g(x) = f(x^10)
g'(x) = f'(x^10)*(10x^9)
g''(x) = f''(x^10)(10x^9)^2 + f'(x^10)*[10*9*x^8]
g^(3)(x) = f'''(x^10)(10x^9)^3 + f''(x^10)(2)(10x^9)[10*9x^8] + f''(x^10)(10x^9)[10*9x^8] + f'(x^10)(10*9*8x^7)

Edit: After working out the derivative again, Cocoa is correct this should be zero since every term has far to high power of x to be eliminated except for the last term which has to few.

Question
For number 5 how sure are we that it means the Reals? Because RxR would not be a field nor would it be finite.
Last edited by moo5003 on Tue Oct 14, 2008 5:10 pm, edited 3 times in total.

lime
Posts: 129
Joined: Tue Dec 04, 2007 2:11 am
g''(x) = f''(x^10)(10x^9) + f'(x^10)*[10*9*10x^8]

Your second derivative is incorrect.

moo5003
Posts: 36
Joined: Mon Oct 06, 2008 7:33 pm
Fixed, I just wrote it down wrong.

Nameless
Posts: 128
Joined: Sun Aug 31, 2008 4:42 pm
Question
For number 5 how sure are we that it means the Reals? Because RxR would not be a field nor would it be finite.

Problem #5 depends on what ring we are working on.
But the question is "what properties the ring RxR does not have for any choice of R- ( R is no need to be real number )

For example :
let R=Z_2 then R is finite and commutative so is RxR , hence b) and c) are true in this case BUT RxR is NOT a field Since (0,1) is in RxR has no inverse so a) in is correct

let kill #6, 7

CoCoA
Posts: 42
Joined: Wed Sep 03, 2008 5:39 pm
#3
g(x) = f(x^10)
g'(x) = f'(x^10)*(10x^9)
g''(x) = f''(x^10)(10x^9) + f'(x^10)*[10*9*x^8]
g^(3)(x) = f'''(x^10)(10x^9) + f''[10*9x^8] + f''(x^10)(10x^9)[10*9x^8] + f'(x^10)(10*9*8x^7)

Careful -
g''(x)= (f'(x^10))'*(10x^9) + f'(x^10)*(10x^9)' =[f''(x^10)*10x^9]*10x^9 + f'(x^10)*(10*9*x^8)
= f''(x^10)*10^2*x^18 + f'(x^10)*10*9x^8;
have to remember to use the chain rule on [(f^(n)(x^10)]'. In particular, you see that all but the last term in the sum will have too many powers of x to go away in the higher derivs, and evaluated at zero will be zero. Thus we should get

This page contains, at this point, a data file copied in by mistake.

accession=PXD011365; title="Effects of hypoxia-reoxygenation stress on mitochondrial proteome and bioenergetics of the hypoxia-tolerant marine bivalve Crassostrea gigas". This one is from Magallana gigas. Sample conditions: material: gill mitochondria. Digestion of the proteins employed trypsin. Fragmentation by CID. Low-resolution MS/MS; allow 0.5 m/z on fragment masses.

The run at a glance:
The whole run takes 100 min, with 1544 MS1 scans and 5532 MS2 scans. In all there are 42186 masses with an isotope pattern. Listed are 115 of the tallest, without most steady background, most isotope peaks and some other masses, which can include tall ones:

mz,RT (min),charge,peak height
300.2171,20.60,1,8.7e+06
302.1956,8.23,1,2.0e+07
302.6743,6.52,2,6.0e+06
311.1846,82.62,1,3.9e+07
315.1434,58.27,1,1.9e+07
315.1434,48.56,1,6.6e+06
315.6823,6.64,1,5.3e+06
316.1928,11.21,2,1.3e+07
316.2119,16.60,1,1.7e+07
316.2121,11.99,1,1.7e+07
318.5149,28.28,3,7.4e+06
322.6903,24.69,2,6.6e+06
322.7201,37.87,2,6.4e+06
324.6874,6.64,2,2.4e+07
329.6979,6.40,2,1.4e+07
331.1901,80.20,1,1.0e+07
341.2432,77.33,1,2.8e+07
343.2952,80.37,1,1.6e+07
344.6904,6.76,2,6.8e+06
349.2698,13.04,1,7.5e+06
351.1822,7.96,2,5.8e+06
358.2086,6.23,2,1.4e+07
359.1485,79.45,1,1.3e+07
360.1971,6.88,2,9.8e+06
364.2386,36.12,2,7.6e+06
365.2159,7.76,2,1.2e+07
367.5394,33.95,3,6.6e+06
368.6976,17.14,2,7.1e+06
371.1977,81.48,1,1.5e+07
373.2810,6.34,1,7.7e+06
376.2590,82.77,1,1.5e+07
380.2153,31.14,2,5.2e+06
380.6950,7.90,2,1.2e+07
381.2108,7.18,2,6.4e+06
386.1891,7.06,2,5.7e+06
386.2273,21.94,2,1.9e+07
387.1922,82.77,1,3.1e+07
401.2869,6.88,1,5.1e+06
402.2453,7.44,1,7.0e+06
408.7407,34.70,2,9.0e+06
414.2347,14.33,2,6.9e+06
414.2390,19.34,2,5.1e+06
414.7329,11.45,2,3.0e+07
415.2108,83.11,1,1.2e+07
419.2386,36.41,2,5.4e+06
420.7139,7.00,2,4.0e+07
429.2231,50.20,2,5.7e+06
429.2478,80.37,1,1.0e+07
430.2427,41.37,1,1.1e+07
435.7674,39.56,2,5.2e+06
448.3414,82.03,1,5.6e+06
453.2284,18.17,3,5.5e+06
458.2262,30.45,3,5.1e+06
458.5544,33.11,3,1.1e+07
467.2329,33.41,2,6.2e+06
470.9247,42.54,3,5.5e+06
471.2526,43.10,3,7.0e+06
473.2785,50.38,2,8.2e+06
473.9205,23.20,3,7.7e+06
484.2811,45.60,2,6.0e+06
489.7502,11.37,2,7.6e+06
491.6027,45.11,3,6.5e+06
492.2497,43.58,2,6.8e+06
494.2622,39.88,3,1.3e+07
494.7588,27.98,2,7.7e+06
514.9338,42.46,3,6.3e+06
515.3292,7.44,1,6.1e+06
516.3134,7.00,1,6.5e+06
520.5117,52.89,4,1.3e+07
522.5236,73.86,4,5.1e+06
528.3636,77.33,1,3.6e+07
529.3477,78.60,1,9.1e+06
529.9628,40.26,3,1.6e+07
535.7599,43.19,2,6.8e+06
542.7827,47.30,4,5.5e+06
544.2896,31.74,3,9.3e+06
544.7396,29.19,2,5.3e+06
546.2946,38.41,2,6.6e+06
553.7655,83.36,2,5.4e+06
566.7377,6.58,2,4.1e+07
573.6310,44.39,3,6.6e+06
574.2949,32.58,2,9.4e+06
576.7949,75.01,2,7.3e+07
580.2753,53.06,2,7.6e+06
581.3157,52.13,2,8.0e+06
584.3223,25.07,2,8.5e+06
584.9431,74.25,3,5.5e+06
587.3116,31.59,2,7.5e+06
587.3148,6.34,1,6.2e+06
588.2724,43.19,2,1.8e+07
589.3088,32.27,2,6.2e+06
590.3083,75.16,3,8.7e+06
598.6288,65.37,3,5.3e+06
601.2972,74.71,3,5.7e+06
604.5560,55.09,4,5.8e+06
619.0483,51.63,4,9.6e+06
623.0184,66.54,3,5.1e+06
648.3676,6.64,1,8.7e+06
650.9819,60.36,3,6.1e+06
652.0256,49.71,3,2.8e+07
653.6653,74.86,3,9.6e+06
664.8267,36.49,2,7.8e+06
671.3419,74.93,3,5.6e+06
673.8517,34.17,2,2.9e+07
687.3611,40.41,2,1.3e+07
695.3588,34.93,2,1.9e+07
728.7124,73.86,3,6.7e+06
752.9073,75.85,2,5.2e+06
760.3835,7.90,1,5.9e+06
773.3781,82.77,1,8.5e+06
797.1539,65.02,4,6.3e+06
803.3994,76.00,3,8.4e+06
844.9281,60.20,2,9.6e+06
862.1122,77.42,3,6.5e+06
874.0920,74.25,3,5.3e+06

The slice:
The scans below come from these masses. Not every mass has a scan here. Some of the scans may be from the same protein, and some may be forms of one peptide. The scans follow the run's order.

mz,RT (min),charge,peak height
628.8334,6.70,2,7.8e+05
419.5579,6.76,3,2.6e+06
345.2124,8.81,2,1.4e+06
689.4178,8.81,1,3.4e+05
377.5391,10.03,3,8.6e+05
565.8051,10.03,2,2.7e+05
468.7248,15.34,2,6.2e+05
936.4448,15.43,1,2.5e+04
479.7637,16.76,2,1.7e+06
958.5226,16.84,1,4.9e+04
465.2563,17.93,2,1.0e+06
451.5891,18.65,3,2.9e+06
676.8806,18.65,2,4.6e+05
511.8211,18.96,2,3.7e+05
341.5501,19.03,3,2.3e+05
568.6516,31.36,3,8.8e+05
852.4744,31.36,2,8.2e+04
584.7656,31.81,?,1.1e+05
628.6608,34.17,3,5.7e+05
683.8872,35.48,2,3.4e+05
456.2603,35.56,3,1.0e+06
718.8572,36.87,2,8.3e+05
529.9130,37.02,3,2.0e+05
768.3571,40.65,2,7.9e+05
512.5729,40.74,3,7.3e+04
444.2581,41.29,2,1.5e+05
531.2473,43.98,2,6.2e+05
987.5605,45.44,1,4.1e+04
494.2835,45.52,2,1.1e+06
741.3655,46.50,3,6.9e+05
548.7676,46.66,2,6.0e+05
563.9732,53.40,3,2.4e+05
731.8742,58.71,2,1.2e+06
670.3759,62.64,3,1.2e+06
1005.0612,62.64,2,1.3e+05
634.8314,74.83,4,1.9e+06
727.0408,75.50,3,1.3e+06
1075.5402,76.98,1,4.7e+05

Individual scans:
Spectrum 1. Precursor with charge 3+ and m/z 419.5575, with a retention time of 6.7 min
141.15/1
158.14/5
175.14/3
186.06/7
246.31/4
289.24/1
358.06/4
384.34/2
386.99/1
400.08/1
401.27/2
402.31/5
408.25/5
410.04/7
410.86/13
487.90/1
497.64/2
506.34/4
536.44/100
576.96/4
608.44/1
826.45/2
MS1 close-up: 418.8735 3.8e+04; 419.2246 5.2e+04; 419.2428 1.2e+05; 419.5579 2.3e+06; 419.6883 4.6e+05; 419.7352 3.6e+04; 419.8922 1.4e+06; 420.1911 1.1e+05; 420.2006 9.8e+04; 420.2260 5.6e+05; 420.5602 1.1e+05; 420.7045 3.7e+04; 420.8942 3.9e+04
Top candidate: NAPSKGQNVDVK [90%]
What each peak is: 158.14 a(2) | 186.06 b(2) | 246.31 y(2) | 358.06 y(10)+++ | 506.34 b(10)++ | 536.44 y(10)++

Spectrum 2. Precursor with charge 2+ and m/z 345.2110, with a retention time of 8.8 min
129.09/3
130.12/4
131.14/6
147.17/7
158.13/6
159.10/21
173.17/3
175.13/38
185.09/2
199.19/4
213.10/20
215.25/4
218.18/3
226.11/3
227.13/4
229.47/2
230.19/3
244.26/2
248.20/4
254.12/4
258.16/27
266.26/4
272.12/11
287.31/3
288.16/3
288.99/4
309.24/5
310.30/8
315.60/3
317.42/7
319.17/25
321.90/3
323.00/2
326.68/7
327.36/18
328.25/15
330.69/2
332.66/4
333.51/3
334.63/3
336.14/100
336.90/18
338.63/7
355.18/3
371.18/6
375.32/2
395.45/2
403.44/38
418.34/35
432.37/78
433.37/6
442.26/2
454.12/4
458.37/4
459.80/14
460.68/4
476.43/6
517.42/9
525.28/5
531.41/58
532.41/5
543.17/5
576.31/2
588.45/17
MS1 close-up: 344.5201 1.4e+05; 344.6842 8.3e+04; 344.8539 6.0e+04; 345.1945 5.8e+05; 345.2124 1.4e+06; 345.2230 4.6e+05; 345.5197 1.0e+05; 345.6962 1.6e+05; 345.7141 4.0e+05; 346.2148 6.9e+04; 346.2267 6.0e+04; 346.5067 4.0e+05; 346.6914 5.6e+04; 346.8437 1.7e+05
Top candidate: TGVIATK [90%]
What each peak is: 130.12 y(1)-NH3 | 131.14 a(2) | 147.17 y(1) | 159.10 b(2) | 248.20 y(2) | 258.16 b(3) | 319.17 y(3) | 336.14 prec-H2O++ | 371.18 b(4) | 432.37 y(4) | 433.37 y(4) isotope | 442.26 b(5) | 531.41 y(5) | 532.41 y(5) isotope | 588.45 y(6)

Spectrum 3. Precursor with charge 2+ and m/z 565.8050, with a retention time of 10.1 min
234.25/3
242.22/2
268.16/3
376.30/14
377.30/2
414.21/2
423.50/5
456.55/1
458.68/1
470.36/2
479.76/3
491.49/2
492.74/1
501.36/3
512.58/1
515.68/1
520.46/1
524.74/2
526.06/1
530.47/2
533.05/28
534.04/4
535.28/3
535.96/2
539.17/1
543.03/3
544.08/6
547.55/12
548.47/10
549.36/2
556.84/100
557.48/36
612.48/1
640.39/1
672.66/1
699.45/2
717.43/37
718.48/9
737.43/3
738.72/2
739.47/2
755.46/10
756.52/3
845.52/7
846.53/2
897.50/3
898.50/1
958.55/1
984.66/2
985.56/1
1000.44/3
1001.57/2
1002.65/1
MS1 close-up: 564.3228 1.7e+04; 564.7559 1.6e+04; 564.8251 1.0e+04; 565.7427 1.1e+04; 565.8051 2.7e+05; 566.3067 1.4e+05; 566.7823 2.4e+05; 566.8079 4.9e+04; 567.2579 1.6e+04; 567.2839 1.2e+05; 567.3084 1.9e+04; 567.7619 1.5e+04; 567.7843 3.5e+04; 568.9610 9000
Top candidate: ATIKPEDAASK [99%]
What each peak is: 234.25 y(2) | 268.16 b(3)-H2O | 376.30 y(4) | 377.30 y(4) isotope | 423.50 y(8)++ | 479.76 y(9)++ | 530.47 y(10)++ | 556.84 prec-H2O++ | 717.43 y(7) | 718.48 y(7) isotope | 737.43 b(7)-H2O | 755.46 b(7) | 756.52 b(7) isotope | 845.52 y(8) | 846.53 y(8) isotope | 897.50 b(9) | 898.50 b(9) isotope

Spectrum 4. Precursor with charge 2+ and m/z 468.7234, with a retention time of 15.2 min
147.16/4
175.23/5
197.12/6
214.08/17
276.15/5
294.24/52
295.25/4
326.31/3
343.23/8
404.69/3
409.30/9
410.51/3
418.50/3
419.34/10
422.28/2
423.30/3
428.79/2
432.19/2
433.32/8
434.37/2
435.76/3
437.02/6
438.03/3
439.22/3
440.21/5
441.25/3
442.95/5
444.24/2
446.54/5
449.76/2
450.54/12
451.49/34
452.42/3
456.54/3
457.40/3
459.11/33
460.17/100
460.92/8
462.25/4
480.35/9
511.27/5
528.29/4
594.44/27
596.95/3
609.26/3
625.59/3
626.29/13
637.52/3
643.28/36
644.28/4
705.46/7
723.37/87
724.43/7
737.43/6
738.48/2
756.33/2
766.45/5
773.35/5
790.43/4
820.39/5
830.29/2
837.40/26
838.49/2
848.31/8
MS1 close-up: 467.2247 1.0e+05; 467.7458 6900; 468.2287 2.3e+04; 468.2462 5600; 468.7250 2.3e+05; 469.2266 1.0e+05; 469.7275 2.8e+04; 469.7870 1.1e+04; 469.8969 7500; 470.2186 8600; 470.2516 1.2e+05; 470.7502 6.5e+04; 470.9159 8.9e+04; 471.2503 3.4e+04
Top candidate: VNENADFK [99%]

g^(10)(x)=(terms with powers of x that are (much?) greater than 2) + f^(10)(x^10)*10!. The eleventh deriv is just a chain rule again, no product rule, so it is (terms with powers of x) + 10!*f^(11)(x^10)*10x^9.

Evaluated at zero, this is: zero.

moo5003
Posts: 36
Joined: Mon Oct 06, 2008 7:33 pm
Went through it again, you are correct.

CoCoA
Posts: 42
Joined: Wed Sep 03, 2008 5:39 pm
#6: 1 I think. Let A={z:|z|=1}. A is connected, and f(z)=e^z is a continuous function, so f(A) is a connected set.

CoCoA
Posts: 42
Joined: Wed Sep 03, 2008 5:39 pm
#7 - we are given f is a bijection, so I think part C should ask if inverse of f is continuous

ieoi
Posts: 4
Joined: Wed Oct 15, 2008 10:12 am
I agree with CoCoA about #6, #7.

especially, if #7 is asking inverse of f is continuous, then it is true.

In order to check that inverse of f is continuous, we require that f maps open set to open set, equivalently f maps closed set to closed set. (f is bijective)

I will use several Theorems.
1) if f is continuous, compact set maps to compact set.
2) closed subset of compact space is compact
3) In Hausdorff space, compact subset is closed.

Since X is compact, A, closed subset of X, is compact. Then, f(A) is compact. Moreover, Y is Hausdorff space, so compact subset f(A) of Y is closed. In conclusion, inverse of f is continuous.